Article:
THE evolution of ideals such as constitutionalism, including the codification of normative values within different societies, clearly show that human beings — if left to their own designs without any form of command — are at best inefficient and at worse chaotic.
Again, the history of mankind seemingly shows that before there was civilisation, there were organised armies.
In fact, it is arguable that organised armies gave birth to civilisation.
Remarkable political and economic societies such as the Roman Empire; the British Empire; and the conquests of Alexander the Great — the young prince who later became King of Macedonia — now part of modern-day Greece — were carved out of the ability to command organised and efficient armies. In essence, commanding armies enabled societies to channel the banal, bestial and brutish instincts of man to the greater good of societies.
Zimbabwe has its own recent example through the centrally-planned programme of Command Agriculture, particularly for maize. Early crop assessments, ranging from conservative to optimistic, put this year’s maize crop output at between two million and three million metric tonnes — enough to meet the annual maize requirement of more than 1,8 million metric tonnes.
To put this figure into perspective, if more than two million metric tonnes are realised, it will be the first time since 2000 that the two-million mark would have been breached after the 2,1 million metric tonnes harvested in 2000. At three million tonnes, maize output will be the highest on record.
In the past 53 years, Zimbabwe only managed a record haul of 2,9 million metric in 1984.The savings for the local economy will undoubtedly be immense.
More than US$200 million — being the amount spent on grain imports last year — will be retained, or, more accurately, put in the pocket of local farmers, the majority of whom benefitted under the Command Agriculture Scheme.
Local industries, the majority of whom feed off the agricultural sector for raw materials, will also get a lift.
But it is not much about the result, but the method which gave birth to the result. There currently exists a compelling case to replicate the “command methodology” into other sectors in order to grow the economy.
It is fundamentally important however to note that the command programme, just as it has been applied in agriculture, does not connote an authoritarian, rough-shod way akin to driving slave labour into producing.
Rather, it is a methodical way of bringing circumstances under the influence and control of a central authority that is capable of “maniacally” ensuring the desired outcomes are achieved.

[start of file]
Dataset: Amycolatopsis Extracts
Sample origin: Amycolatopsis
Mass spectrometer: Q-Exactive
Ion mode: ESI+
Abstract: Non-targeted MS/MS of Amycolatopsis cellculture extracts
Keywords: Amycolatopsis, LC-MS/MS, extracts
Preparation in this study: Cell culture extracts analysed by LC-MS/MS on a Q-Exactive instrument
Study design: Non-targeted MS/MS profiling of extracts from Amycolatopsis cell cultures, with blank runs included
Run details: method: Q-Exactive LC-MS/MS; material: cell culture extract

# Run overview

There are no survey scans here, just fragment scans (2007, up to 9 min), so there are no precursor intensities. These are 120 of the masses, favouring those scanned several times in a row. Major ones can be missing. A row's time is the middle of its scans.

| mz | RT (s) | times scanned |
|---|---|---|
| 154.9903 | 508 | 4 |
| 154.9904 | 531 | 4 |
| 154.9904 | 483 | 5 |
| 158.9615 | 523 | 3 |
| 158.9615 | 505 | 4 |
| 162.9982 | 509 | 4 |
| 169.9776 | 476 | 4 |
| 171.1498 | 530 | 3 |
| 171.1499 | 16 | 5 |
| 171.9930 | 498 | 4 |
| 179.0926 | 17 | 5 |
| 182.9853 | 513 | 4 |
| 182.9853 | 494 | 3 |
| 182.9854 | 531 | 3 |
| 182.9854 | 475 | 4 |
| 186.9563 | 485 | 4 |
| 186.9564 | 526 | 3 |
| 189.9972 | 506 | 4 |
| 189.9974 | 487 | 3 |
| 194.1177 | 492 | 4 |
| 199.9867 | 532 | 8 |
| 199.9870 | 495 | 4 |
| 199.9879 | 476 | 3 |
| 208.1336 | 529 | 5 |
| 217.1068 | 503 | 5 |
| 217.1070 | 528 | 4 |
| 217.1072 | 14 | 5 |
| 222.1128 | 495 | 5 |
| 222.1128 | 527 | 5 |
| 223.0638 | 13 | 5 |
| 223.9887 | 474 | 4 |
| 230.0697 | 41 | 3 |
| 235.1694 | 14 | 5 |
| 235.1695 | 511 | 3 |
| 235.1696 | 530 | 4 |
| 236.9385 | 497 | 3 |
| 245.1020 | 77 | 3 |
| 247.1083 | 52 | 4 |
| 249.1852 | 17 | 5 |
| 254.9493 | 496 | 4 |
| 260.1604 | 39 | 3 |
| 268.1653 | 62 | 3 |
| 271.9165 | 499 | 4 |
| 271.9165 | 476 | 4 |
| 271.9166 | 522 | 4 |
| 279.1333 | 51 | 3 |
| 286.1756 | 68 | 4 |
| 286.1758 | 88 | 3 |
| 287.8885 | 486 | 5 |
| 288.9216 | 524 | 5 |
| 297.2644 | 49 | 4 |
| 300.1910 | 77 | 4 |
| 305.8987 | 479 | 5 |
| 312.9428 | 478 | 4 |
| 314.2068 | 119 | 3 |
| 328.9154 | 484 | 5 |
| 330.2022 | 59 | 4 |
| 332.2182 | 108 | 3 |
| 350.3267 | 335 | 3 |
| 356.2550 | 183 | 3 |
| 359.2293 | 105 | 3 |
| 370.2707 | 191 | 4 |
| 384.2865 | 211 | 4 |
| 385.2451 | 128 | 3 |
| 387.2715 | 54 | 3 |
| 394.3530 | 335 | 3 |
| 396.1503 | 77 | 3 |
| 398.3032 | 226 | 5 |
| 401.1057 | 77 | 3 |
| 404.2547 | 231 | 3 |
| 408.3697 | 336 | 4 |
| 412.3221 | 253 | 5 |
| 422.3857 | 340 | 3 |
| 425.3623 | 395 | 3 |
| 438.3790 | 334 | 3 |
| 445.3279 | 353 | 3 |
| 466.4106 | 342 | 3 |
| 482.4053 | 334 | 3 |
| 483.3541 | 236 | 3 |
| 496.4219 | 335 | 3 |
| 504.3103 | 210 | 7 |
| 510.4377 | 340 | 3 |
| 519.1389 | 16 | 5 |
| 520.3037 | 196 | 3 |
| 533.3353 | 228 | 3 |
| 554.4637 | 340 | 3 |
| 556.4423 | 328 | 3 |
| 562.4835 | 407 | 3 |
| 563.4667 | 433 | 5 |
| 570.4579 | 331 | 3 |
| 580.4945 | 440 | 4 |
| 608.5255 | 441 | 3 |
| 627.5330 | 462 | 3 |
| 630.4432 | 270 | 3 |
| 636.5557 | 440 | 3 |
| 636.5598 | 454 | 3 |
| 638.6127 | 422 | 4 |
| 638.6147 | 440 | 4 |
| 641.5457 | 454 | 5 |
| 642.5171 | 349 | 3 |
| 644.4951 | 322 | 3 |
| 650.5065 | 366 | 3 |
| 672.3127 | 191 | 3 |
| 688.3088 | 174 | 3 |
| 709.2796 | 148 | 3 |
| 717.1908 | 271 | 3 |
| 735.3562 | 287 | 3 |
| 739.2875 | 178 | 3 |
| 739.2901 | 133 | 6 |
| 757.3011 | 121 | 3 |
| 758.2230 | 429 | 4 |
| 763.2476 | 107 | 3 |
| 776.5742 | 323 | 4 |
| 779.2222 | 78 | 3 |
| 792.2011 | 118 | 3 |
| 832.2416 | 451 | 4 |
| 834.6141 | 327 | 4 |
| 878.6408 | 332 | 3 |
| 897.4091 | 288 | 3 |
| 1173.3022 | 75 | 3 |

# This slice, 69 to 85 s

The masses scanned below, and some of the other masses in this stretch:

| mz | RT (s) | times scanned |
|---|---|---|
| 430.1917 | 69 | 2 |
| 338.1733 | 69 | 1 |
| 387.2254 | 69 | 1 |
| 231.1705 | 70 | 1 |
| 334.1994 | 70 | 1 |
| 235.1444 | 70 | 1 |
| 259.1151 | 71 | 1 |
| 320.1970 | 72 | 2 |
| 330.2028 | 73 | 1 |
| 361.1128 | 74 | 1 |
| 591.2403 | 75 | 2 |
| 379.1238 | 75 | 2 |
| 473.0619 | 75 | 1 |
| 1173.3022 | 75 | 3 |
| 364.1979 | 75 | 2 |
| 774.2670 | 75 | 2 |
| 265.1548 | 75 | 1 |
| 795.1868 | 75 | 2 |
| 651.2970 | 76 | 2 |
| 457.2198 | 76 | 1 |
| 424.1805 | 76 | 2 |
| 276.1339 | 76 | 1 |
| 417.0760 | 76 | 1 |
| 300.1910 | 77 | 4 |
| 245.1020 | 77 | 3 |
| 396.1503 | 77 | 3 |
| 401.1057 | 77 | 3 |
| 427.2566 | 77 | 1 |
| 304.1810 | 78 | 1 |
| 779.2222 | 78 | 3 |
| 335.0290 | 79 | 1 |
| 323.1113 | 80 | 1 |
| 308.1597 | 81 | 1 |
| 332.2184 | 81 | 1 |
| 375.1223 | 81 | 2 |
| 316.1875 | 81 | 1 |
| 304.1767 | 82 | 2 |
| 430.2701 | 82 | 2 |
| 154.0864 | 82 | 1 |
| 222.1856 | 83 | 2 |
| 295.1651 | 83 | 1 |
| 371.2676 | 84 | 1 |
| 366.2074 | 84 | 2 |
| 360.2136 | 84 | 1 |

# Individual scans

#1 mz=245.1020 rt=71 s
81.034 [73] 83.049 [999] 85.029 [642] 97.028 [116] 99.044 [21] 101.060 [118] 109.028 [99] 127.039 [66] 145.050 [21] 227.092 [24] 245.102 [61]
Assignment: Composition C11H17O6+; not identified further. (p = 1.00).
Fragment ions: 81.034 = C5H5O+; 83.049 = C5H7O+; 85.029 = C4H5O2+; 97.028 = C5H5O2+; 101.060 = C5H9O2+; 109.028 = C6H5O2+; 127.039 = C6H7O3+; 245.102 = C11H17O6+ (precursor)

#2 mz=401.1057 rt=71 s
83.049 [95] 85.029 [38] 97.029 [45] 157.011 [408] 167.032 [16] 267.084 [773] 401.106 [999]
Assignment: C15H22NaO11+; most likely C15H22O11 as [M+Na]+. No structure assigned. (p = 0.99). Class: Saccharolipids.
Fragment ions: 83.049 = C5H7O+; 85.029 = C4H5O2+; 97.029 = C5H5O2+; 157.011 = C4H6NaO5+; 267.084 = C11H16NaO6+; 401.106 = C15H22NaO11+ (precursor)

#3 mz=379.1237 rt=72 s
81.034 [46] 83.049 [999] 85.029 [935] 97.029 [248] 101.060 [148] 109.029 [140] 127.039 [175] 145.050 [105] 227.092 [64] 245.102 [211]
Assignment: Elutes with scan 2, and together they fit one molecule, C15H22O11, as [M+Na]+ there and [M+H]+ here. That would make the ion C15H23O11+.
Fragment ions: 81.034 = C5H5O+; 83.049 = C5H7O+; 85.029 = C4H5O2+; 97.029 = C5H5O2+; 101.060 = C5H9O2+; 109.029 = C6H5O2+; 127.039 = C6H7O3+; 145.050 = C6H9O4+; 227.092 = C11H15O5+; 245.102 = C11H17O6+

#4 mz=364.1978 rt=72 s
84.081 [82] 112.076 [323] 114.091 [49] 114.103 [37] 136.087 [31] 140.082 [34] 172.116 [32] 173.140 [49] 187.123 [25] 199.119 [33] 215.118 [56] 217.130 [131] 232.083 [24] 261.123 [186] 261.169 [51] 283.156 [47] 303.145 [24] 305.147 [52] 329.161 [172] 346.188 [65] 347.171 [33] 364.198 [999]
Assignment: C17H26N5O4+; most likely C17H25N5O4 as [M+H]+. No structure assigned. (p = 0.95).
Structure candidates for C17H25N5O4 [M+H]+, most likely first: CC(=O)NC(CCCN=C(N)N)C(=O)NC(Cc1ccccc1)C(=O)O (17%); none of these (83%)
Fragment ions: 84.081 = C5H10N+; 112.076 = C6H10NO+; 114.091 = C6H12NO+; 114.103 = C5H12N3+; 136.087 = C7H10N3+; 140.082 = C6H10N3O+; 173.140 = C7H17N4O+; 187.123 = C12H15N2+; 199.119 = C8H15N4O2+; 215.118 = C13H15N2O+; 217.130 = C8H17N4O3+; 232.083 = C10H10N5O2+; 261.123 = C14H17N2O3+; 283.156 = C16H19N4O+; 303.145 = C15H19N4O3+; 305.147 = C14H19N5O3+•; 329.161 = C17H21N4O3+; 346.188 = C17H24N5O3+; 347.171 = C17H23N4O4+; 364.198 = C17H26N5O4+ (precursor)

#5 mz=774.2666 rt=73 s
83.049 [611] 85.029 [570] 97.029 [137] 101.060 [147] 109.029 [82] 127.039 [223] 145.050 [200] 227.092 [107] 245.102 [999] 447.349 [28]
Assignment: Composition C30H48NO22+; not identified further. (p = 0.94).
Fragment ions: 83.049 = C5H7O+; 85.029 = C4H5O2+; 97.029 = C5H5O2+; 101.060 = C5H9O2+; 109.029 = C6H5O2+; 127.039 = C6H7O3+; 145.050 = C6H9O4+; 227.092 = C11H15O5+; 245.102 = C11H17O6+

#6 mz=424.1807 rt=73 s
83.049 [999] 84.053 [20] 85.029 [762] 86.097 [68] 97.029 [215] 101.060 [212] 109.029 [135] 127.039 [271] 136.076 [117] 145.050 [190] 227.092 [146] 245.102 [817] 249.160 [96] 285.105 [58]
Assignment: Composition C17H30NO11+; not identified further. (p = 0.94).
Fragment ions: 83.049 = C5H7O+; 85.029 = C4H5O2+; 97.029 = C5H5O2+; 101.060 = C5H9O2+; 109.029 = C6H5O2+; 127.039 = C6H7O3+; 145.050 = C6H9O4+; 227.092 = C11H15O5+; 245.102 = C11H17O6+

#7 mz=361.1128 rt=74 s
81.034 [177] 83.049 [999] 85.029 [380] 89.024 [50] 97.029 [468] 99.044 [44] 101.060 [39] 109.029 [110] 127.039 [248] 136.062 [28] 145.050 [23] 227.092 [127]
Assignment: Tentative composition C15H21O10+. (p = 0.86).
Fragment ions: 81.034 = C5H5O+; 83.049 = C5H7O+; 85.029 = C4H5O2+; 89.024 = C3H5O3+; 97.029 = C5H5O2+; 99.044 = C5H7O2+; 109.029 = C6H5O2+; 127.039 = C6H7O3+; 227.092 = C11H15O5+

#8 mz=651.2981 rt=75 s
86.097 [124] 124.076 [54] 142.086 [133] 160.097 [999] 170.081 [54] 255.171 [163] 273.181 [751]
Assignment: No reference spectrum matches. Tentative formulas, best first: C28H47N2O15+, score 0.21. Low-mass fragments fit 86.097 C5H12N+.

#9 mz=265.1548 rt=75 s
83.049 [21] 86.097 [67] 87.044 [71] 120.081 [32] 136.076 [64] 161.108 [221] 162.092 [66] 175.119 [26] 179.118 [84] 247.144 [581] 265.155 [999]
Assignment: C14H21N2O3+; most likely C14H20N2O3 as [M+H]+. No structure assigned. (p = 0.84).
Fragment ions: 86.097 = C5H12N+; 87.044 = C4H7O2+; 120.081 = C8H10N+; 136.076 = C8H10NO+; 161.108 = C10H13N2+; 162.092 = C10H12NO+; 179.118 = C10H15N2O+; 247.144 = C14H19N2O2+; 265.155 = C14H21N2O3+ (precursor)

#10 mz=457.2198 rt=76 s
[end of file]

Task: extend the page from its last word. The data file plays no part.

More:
During the 2016/2017 agricultural farming season, Government managed to channel more than US$500 million of funds idly sitting in obsessively risk-averse financial instutitions to resource-starved farmers who have been able to realise tangible results.
Neo-liberal economists and enthusiasts, who believe in the capitalist-driven worldview of a “free market” are however bound to be violently opposed to such a model for it represents the deconstruction of a world that they have ever known and believe in.
But this world is slowly crumbling around the world. The rise of Trumpism in the United States of America and economic nationalism as represented by movements such as Brexit and, of late, Frexit attests to this. The way the global economy has been growing has not been democratic, and this has given rise to administrations that are willing to command their own economies.
Subtly, China, over the past three decades, has shown a smarter way of doing this. And it is well choreographed as well. The National Development and Reform Commission of the Republic of China (NDRC), formerly the State Planning Commission (and this is instructive), typically holds sway over planning and administering the economy.
It routinely gathers crucial data from research and tertiary institutions and produces white papers that are fed to the Communist Party of China for approval. Most often than not, the policies are implemented through state-owned enterprises. Through this, the Asian country has been able to control not only its economy but its destiny as well. Today, China is the world’s second-largest economy, and its success has demonstrated an alternative model of economic growth. It is high time that Zimbabwe also tries its own brand that borrows from the success registered in agriculture.
A sort of capitalism with Zimbabwe characteristics, so to speak. Neo-liberal economic precepts have thus far failed. The excesses of Economic Structural Adjustment Programme (Esap) are a painful reminder of this fact. Much of the aberrations that exist in the local economy today, where some key economic actors, simply sit on the fence and wait for Government to fail, are simply because for too long they have been left to create their own designs.
Creating a win-win framework that harnesses local resources to achieve targeted economic outcomes is crucially needed.
Sometimes going against the grain works.
Eighteenth century French historian and Enlightment Age writer, Voltaire, forcefully put forward the idea of centrality of control by saying, “I would rather obey a fine lion, much stronger than myself, than two hundred rats of my own species.”
In this case, it only serves to show that putting the economy under the command of a strong central planning authority might be worthwhile. The world is changing and it is better to change with it.
We owe it to ourselves and to posterity to shape our own economic reality and define our own path.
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